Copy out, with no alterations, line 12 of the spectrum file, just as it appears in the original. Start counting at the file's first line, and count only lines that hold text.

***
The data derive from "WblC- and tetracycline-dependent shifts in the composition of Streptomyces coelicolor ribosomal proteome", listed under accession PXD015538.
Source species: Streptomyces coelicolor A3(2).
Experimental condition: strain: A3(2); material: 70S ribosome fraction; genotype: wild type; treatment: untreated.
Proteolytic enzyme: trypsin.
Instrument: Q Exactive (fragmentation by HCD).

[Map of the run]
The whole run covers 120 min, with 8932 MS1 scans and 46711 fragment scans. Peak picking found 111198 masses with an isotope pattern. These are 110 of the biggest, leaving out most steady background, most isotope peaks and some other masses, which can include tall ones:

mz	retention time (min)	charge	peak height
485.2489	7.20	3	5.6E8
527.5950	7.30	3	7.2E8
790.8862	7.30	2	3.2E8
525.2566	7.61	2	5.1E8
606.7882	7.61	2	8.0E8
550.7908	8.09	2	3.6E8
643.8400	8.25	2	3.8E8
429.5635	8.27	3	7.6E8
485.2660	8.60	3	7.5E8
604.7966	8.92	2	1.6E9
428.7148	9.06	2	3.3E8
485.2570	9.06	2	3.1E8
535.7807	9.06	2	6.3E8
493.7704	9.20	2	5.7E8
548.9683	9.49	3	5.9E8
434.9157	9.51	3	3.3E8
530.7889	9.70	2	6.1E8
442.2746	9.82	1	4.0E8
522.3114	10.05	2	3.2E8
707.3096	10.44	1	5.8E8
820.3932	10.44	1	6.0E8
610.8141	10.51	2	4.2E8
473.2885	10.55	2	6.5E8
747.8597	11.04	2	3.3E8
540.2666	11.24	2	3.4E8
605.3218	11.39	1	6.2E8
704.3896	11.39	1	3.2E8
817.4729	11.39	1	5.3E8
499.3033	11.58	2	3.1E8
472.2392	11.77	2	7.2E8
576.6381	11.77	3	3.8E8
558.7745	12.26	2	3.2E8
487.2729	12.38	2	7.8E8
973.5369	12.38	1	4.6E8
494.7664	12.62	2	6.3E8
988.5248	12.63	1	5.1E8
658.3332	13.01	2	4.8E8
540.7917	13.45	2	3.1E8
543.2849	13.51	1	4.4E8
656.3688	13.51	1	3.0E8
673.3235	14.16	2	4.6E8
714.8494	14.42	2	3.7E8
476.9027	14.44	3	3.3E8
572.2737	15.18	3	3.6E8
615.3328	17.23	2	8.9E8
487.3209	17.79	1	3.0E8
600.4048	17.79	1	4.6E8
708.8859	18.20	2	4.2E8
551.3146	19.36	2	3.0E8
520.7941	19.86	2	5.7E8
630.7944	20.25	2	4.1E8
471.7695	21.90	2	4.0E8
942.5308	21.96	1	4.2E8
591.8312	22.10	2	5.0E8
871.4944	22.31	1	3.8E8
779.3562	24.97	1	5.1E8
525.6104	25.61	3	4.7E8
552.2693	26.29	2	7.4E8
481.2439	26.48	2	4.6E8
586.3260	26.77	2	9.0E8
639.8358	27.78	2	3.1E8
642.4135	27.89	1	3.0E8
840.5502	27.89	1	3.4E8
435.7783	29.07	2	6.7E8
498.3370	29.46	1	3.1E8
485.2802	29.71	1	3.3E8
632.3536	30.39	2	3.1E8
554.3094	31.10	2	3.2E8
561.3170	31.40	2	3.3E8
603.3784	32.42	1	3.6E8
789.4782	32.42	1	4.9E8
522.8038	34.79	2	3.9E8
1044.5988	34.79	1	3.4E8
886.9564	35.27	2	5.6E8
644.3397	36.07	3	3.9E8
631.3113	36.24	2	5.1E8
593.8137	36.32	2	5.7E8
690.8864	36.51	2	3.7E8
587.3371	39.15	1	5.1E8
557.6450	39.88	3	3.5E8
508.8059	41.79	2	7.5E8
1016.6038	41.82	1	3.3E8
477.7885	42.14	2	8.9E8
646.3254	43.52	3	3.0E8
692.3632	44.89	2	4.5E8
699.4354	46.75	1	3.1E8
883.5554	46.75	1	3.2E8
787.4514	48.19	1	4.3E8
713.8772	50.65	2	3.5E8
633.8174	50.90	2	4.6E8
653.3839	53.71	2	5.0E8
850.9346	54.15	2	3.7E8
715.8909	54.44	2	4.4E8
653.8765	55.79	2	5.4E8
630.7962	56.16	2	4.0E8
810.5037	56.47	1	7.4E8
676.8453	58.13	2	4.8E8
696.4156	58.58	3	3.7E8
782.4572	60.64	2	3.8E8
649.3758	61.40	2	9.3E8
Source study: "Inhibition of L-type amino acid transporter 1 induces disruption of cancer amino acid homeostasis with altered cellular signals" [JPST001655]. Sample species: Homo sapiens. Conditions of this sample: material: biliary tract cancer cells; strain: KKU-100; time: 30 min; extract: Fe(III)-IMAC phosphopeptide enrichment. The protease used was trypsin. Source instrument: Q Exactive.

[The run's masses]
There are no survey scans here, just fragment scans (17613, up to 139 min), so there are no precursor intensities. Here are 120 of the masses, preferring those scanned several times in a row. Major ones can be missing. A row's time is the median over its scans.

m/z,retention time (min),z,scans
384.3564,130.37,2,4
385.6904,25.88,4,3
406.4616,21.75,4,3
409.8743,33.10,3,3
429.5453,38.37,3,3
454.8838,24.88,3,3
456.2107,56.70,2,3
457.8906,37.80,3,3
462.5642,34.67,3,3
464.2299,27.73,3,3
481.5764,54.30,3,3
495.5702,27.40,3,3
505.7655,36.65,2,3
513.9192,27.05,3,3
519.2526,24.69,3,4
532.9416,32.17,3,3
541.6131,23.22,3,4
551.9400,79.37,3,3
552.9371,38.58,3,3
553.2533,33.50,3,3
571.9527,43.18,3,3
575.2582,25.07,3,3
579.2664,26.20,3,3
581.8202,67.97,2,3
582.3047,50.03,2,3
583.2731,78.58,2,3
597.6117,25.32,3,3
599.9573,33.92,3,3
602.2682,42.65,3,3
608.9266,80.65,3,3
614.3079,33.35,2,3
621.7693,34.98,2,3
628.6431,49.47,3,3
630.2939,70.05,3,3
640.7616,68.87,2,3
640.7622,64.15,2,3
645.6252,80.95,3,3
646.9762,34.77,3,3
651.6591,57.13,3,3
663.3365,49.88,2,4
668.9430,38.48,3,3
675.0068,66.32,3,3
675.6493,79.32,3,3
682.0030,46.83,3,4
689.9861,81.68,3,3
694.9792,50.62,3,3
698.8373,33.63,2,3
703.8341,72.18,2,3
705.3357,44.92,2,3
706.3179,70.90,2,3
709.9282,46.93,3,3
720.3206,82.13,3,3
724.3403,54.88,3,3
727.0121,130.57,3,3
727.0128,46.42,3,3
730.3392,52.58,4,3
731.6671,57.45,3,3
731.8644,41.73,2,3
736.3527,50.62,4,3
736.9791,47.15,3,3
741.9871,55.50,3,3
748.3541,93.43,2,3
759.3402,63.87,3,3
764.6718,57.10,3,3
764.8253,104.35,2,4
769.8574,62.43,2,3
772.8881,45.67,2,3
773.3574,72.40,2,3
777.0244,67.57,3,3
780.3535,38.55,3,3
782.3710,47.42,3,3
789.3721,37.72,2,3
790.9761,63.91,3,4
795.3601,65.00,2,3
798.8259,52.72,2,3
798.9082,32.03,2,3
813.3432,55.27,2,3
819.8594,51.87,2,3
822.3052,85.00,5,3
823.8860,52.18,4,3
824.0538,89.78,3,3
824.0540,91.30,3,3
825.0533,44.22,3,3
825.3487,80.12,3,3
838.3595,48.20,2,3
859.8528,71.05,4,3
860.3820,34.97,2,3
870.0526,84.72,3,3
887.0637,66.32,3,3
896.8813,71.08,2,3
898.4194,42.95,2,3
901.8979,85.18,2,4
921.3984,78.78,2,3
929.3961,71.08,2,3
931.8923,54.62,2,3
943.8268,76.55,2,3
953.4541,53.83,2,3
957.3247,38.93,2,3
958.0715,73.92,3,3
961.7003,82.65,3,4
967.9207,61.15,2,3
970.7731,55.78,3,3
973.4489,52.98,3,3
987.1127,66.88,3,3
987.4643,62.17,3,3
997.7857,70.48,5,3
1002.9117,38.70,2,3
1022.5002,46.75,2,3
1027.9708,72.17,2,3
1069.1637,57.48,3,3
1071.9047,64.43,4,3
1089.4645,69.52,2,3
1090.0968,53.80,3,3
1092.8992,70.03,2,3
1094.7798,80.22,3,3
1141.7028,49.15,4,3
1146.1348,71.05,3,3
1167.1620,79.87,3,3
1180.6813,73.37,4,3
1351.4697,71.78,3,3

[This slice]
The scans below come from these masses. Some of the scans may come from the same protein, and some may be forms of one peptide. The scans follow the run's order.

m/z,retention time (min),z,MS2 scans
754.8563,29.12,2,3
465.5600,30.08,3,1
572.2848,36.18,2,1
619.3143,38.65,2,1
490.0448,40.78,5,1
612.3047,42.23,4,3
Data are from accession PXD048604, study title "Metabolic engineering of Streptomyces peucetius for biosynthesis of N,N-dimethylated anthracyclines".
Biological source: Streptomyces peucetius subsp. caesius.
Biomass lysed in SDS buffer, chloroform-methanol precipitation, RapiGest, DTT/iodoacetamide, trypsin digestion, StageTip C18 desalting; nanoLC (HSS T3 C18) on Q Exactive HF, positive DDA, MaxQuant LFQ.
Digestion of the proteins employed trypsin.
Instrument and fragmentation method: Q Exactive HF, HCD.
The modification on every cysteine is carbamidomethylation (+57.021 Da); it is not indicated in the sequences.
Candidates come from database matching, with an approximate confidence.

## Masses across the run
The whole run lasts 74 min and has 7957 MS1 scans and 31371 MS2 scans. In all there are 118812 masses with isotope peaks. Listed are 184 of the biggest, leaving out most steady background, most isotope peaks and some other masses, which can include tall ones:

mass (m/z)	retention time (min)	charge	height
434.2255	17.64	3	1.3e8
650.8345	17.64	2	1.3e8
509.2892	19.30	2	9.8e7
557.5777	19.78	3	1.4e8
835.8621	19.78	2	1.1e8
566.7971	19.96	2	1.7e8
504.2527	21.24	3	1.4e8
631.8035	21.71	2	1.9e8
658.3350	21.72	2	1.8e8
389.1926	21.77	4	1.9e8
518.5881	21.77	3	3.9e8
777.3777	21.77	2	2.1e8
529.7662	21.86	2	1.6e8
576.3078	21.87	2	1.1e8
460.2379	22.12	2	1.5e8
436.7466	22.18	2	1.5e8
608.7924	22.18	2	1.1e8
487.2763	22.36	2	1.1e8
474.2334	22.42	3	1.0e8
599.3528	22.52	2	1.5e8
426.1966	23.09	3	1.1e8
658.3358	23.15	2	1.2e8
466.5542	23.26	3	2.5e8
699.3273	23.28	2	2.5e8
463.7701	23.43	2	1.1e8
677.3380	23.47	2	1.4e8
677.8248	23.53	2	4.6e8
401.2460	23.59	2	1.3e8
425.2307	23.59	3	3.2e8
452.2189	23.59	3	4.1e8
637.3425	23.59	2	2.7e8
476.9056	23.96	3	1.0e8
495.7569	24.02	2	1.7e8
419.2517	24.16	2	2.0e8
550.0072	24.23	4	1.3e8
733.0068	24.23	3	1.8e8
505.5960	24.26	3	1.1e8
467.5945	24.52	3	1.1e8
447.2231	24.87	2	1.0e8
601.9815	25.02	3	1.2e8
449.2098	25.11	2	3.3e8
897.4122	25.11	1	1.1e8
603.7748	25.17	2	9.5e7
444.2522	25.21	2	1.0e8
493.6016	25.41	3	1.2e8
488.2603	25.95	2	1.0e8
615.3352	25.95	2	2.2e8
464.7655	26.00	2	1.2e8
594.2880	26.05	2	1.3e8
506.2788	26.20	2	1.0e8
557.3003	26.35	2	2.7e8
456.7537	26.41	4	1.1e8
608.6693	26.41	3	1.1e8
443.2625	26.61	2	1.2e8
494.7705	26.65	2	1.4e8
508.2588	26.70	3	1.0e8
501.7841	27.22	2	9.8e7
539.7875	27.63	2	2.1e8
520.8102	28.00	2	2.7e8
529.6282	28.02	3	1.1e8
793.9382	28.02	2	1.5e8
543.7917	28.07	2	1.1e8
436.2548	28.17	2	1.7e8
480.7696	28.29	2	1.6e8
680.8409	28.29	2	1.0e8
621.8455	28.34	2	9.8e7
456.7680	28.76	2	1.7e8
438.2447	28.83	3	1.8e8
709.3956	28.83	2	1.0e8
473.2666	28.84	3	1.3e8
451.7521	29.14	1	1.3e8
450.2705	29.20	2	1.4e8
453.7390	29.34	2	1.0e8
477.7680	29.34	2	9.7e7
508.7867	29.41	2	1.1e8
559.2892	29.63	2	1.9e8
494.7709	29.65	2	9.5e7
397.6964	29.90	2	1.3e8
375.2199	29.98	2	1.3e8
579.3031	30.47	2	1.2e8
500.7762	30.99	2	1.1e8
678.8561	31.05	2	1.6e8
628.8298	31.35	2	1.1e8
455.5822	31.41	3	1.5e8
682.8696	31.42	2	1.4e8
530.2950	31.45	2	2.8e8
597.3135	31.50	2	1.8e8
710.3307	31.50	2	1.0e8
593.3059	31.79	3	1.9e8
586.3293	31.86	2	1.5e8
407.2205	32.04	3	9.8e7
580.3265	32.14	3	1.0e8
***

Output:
525.2566	7.61	2	5.1E8